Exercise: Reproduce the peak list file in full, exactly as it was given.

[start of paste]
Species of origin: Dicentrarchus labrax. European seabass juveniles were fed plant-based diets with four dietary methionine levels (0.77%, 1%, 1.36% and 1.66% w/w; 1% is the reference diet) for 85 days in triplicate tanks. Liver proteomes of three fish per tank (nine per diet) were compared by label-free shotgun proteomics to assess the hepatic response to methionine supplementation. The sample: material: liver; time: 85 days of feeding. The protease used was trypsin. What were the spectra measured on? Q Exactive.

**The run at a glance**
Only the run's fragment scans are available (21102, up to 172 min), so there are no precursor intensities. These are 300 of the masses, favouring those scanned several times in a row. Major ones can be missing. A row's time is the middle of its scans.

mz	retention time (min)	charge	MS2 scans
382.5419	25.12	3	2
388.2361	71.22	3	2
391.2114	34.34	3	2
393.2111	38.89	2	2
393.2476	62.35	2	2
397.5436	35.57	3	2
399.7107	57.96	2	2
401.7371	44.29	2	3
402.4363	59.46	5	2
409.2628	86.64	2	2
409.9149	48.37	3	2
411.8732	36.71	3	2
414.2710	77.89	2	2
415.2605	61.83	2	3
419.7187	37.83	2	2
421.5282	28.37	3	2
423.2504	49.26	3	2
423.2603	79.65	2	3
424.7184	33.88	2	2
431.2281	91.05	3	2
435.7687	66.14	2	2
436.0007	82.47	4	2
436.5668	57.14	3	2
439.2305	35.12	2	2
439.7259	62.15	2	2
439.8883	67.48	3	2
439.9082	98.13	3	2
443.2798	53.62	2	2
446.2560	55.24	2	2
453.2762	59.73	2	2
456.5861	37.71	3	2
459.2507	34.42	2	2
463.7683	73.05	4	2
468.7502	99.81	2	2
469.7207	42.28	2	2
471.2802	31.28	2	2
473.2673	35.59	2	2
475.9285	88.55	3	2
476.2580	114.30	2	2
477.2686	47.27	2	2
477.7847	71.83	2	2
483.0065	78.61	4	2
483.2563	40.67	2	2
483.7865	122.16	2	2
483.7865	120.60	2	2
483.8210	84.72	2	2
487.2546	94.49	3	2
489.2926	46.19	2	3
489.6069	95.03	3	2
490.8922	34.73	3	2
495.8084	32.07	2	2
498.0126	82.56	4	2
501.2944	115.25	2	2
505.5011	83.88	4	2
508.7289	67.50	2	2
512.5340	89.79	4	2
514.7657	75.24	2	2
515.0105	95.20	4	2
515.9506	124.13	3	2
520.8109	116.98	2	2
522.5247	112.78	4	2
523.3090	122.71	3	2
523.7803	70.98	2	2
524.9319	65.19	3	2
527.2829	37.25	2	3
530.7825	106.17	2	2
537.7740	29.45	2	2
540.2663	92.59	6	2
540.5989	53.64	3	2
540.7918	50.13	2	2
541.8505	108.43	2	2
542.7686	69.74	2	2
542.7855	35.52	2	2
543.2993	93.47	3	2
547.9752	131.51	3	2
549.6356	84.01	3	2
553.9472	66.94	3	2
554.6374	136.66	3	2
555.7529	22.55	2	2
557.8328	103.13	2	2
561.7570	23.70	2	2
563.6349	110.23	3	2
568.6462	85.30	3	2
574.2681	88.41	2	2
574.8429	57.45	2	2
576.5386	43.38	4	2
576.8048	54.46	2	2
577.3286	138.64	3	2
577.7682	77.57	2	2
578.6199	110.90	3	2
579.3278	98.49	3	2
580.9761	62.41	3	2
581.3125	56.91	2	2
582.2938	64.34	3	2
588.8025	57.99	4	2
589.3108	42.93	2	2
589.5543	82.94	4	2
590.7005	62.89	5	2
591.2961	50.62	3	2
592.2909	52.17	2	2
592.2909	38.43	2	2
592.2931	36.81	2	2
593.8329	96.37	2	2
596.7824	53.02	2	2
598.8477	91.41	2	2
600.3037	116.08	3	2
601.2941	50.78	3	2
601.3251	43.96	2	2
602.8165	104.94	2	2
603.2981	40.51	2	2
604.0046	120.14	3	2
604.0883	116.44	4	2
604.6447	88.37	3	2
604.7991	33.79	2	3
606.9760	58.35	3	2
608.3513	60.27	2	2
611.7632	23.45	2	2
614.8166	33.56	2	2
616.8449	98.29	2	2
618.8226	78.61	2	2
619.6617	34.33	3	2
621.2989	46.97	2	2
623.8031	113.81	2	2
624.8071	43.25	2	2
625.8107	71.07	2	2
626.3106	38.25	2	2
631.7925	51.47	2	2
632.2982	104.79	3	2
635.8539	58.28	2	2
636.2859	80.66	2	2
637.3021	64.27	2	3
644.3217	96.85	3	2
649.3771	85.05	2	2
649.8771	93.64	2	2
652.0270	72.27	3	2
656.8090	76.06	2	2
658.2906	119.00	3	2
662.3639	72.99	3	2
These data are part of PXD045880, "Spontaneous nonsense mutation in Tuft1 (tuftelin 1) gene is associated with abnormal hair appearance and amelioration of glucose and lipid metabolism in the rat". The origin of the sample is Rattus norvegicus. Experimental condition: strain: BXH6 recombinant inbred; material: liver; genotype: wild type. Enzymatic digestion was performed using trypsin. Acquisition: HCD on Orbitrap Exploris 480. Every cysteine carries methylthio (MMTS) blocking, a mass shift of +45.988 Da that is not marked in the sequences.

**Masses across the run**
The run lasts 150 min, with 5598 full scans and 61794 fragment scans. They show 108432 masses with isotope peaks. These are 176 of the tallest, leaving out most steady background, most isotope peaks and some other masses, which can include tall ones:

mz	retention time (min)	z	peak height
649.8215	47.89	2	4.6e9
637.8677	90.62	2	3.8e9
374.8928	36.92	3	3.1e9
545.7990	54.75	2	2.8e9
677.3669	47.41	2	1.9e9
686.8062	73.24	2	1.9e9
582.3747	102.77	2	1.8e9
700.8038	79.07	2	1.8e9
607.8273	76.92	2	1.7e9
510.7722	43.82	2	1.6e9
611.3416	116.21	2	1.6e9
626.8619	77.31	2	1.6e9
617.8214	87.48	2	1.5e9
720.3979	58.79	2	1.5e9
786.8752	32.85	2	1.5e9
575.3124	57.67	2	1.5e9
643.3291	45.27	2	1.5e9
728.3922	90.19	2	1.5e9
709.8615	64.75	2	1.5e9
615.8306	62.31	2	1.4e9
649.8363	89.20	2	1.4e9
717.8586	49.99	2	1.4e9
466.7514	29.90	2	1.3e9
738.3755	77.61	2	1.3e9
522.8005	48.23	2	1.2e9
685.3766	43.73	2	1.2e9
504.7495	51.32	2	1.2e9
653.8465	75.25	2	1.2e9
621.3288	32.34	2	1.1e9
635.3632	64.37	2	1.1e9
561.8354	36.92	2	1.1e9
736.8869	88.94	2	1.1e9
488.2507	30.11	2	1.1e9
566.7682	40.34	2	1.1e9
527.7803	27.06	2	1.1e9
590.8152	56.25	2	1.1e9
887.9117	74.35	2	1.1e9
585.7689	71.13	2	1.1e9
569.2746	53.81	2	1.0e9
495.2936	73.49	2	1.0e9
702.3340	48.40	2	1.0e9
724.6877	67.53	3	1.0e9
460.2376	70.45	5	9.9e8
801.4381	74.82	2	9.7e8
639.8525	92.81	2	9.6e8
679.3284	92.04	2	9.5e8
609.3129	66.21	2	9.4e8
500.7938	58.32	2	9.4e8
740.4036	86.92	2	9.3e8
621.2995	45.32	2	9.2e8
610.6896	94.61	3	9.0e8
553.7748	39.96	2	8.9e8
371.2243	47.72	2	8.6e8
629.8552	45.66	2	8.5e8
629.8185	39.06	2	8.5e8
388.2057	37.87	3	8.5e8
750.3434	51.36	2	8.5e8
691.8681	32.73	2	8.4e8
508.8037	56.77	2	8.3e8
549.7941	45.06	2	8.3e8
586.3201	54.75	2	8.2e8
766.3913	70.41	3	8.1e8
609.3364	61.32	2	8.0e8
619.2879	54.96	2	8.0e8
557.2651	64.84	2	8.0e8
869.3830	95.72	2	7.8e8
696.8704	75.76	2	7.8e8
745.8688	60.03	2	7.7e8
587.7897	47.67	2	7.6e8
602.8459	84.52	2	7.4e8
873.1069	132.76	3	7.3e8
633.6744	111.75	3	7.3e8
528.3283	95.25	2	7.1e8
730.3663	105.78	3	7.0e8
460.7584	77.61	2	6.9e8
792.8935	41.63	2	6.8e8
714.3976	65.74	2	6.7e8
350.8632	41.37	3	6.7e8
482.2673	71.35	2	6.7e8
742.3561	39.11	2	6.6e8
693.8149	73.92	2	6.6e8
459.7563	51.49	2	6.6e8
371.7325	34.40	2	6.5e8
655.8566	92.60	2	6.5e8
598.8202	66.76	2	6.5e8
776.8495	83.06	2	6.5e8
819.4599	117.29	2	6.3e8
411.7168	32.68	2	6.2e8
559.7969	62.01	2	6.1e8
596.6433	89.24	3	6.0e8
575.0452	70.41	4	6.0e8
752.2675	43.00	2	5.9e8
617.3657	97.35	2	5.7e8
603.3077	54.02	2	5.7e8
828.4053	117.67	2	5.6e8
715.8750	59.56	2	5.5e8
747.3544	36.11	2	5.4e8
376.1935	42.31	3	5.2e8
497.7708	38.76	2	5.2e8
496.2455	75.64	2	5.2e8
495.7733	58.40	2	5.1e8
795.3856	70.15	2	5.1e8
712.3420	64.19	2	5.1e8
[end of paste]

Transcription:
Species of origin: Dicentrarchus labrax. European seabass juveniles were fed plant-based diets with four dietary methionine levels (0.77%, 1%, 1.36% and 1.66% w/w; 1% is the reference diet) for 85 days in triplicate tanks. Liver proteomes of three fish per tank (nine per diet) were compared by label-free shotgun proteomics to assess the hepatic response to methionine supplementation. The sample: material: liver; time: 85 days of feeding. The protease used was trypsin. What were the spectra measured on? Q Exactive.

**The run at a glance**
Only the run's fragment scans are available (21102, up to 172 min), so there are no precursor intensities. These are 300 of the masses, favouring those scanned several times in a row. Major ones can be missing. A row's time is the middle of its scans.

mz	retention time (min)	charge	MS2 scans
382.5419	25.12	3	2
388.2361	71.22	3	2
391.2114	34.34	3	2
393.2111	38.89	2	2
393.2476	62.35	2	2
397.5436	35.57	3	2
399.7107	57.96	2	2
401.7371	44.29	2	3
402.4363	59.46	5	2
409.2628	86.64	2	2
409.9149	48.37	3	2
411.8732	36.71	3	2
414.2710	77.89	2	2
415.2605	61.83	2	3
419.7187	37.83	2	2
421.5282	28.37	3	2
423.2504	49.26	3	2
423.2603	79.65	2	3
424.7184	33.88	2	2
431.2281	91.05	3	2
435.7687	66.14	2	2
436.0007	82.47	4	2
436.5668	57.14	3	2
439.2305	35.12	2	2
439.7259	62.15	2	2
439.8883	67.48	3	2
439.9082	98.13	3	2
443.2798	53.62	2	2
446.2560	55.24	2	2
453.2762	59.73	2	2
456.5861	37.71	3	2
459.2507	34.42	2	2
463.7683	73.05	4	2
468.7502	99.81	2	2
469.7207	42.28	2	2
471.2802	31.28	2	2
473.2673	35.59	2	2
475.9285	88.55	3	2
476.2580	114.30	2	2
477.2686	47.27	2	2
477.7847	71.83	2	2
483.0065	78.61	4	2
483.2563	40.67	2	2
483.7865	122.16	2	2
483.7865	120.60	2	2
483.8210	84.72	2	2
487.2546	94.49	3	2
489.2926	46.19	2	3
489.6069	95.03	3	2
490.8922	34.73	3	2
495.8084	32.07	2	2
498.0126	82.56	4	2
501.2944	115.25	2	2
505.5011	83.88	4	2
508.7289	67.50	2	2
512.5340	89.79	4	2
514.7657	75.24	2	2
515.0105	95.20	4	2
515.9506	124.13	3	2
520.8109	116.98	2	2
522.5247	112.78	4	2
523.3090	122.71	3	2
523.7803	70.98	2	2
524.9319	65.19	3	2
527.2829	37.25	2	3
530.7825	106.17	2	2
537.7740	29.45	2	2
540.2663	92.59	6	2
540.5989	53.64	3	2
540.7918	50.13	2	2
541.8505	108.43	2	2
542.7686	69.74	2	2
542.7855	35.52	2	2
543.2993	93.47	3	2
547.9752	131.51	3	2
549.6356	84.01	3	2
553.9472	66.94	3	2
554.6374	136.66	3	2
555.7529	22.55	2	2
557.8328	103.13	2	2
561.7570	23.70	2	2
563.6349	110.23	3	2
568.6462	85.30	3	2
574.2681	88.41	2	2
574.8429	57.45	2	2
576.5386	43.38	4	2
576.8048	54.46	2	2
577.3286	138.64	3	2
577.7682	77.57	2	2
578.6199	110.90	3	2
579.3278	98.49	3	2
580.9761	62.41	3	2
581.3125	56.91	2	2
582.2938	64.34	3	2
588.8025	57.99	4	2
589.3108	42.93	2	2
589.5543	82.94	4	2
590.7005	62.89	5	2
591.2961	50.62	3	2
592.2909	52.17	2	2
592.2909	38.43	2	2
592.2931	36.81	2	2
593.8329	96.37	2	2
596.7824	53.02	2	2
598.8477	91.41	2	2
600.3037	116.08	3	2
601.2941	50.78	3	2
601.3251	43.96	2	2
602.8165	104.94	2	2
603.2981	40.51	2	2
604.0046	120.14	3	2
604.0883	116.44	4	2
604.6447	88.37	3	2
604.7991	33.79	2	3
606.9760	58.35	3	2
608.3513	60.27	2	2
611.7632	23.45	2	2
614.8166	33.56	2	2
616.8449	98.29	2	2
618.8226	78.61	2	2
619.6617	34.33	3	2
621.2989	46.97	2	2
623.8031	113.81	2	2
624.8071	43.25	2	2
625.8107	71.07	2	2
626.3106	38.25	2	2
631.7925	51.47	2	2
632.2982	104.79	3	2
635.8539	58.28	2	2
636.2859	80.66	2	2
637.3021	64.27	2	3
644.3217	96.85	3	2
649.3771	85.05	2	2
649.8771	93.64	2	2
652.0270	72.27	3	2
656.8090	76.06	2	2
658.2906	119.00	3	2
662.3639	72.99	3	2
These data are part of PXD045880, "Spontaneous nonsense mutation in Tuft1 (tuftelin 1) gene is associated with abnormal hair appearance and amelioration of glucose and lipid metabolism in the rat". The origin of the sample is Rattus norvegicus. Experimental condition: strain: BXH6 recombinant inbred; material: liver; genotype: wild type. Enzymatic digestion was performed using trypsin. Acquisition: HCD on Orbitrap Exploris 480. Every cysteine carries methylthio (MMTS) blocking, a mass shift of +45.988 Da that is not marked in the sequences.

**Masses across the run**
The run lasts 150 min, with 5598 full scans and 61794 fragment scans. They show 108432 masses with isotope peaks. These are 176 of the tallest, leaving out most steady background, most isotope peaks and some other masses, which can include tall ones:

mz	retention time (min)	z	peak height
649.8215	47.89	2	4.6e9
637.8677	90.62	2	3.8e9
374.8928	36.92	3	3.1e9
545.7990	54.75	2	2.8e9
677.3669	47.41	2	1.9e9
686.8062	73.24	2	1.9e9
582.3747	102.77	2	1.8e9
700.8038	79.07	2	1.8e9
607.8273	76.92	2	1.7e9
510.7722	43.82	2	1.6e9
611.3416	116.21	2	1.6e9
626.8619	77.31	2	1.6e9
617.8214	87.48	2	1.5e9
720.3979	58.79	2	1.5e9
786.8752	32.85	2	1.5e9
575.3124	57.67	2	1.5e9
643.3291	45.27	2	1.5e9
728.3922	90.19	2	1.5e9
709.8615	64.75	2	1.5e9
615.8306	62.31	2	1.4e9
649.8363	89.20	2	1.4e9
717.8586	49.99	2	1.4e9
466.7514	29.90	2	1.3e9
738.3755	77.61	2	1.3e9
522.8005	48.23	2	1.2e9
685.3766	43.73	2	1.2e9
504.7495	51.32	2	1.2e9
653.8465	75.25	2	1.2e9
621.3288	32.34	2	1.1e9
635.3632	64.37	2	1.1e9
561.8354	36.92	2	1.1e9
736.8869	88.94	2	1.1e9
488.2507	30.11	2	1.1e9
566.7682	40.34	2	1.1e9
527.7803	27.06	2	1.1e9
590.8152	56.25	2	1.1e9
887.9117	74.35	2	1.1e9
585.7689	71.13	2	1.1e9
569.2746	53.81	2	1.0e9
495.2936	73.49	2	1.0e9
702.3340	48.40	2	1.0e9
724.6877	67.53	3	1.0e9
460.2376	70.45	5	9.9e8
801.4381	74.82	2	9.7e8
639.8525	92.81	2	9.6e8
679.3284	92.04	2	9.5e8
609.3129	66.21	2	9.4e8
500.7938	58.32	2	9.4e8
740.4036	86.92	2	9.3e8
621.2995	45.32	2	9.2e8
610.6896	94.61	3	9.0e8
553.7748	39.96	2	8.9e8
371.2243	47.72	2	8.6e8
629.8552	45.66	2	8.5e8
629.8185	39.06	2	8.5e8
388.2057	37.87	3	8.5e8
750.3434	51.36	2	8.5e8
691.8681	32.73	2	8.4e8
508.8037	56.77	2	8.3e8
549.7941	45.06	2	8.3e8
586.3201	54.75	2	8.2e8
766.3913	70.41	3	8.1e8
609.3364	61.32	2	8.0e8
619.2879	54.96	2	8.0e8
557.2651	64.84	2	8.0e8
869.3830	95.72	2	7.8e8
696.8704	75.76	2	7.8e8
745.8688	60.03	2	7.7e8
587.7897	47.67	2	7.6e8
602.8459	84.52	2	7.4e8
873.1069	132.76	3	7.3e8
633.6744	111.75	3	7.3e8
528.3283	95.25	2	7.1e8
730.3663	105.78	3	7.0e8
460.7584	77.61	2	6.9e8
792.8935	41.63	2	6.8e8
714.3976	65.74	2	6.7e8
350.8632	41.37	3	6.7e8
482.2673	71.35	2	6.7e8
742.3561	39.11	2	6.6e8
693.8149	73.92	2	6.6e8
459.7563	51.49	2	6.6e8
371.7325	34.40	2	6.5e8
655.8566	92.60	2	6.5e8
598.8202	66.76	2	6.5e8
776.8495	83.06	2	6.5e8
819.4599	117.29	2	6.3e8
411.7168	32.68	2	6.2e8
559.7969	62.01	2	6.1e8
596.6433	89.24	3	6.0e8
575.0452	70.41	4	6.0e8
752.2675	43.00	2	5.9e8
617.3657	97.35	2	5.7e8
603.3077	54.02	2	5.7e8
828.4053	117.67	2	5.6e8
715.8750	59.56	2	5.5e8
747.3544	36.11	2	5.4e8
376.1935	42.31	3	5.2e8
497.7708	38.76	2	5.2e8
496.2455	75.64	2	5.2e8
495.7733	58.40	2	5.1e8
795.3856	70.15	2	5.1e8
712.3420	64.19	2	5.1e8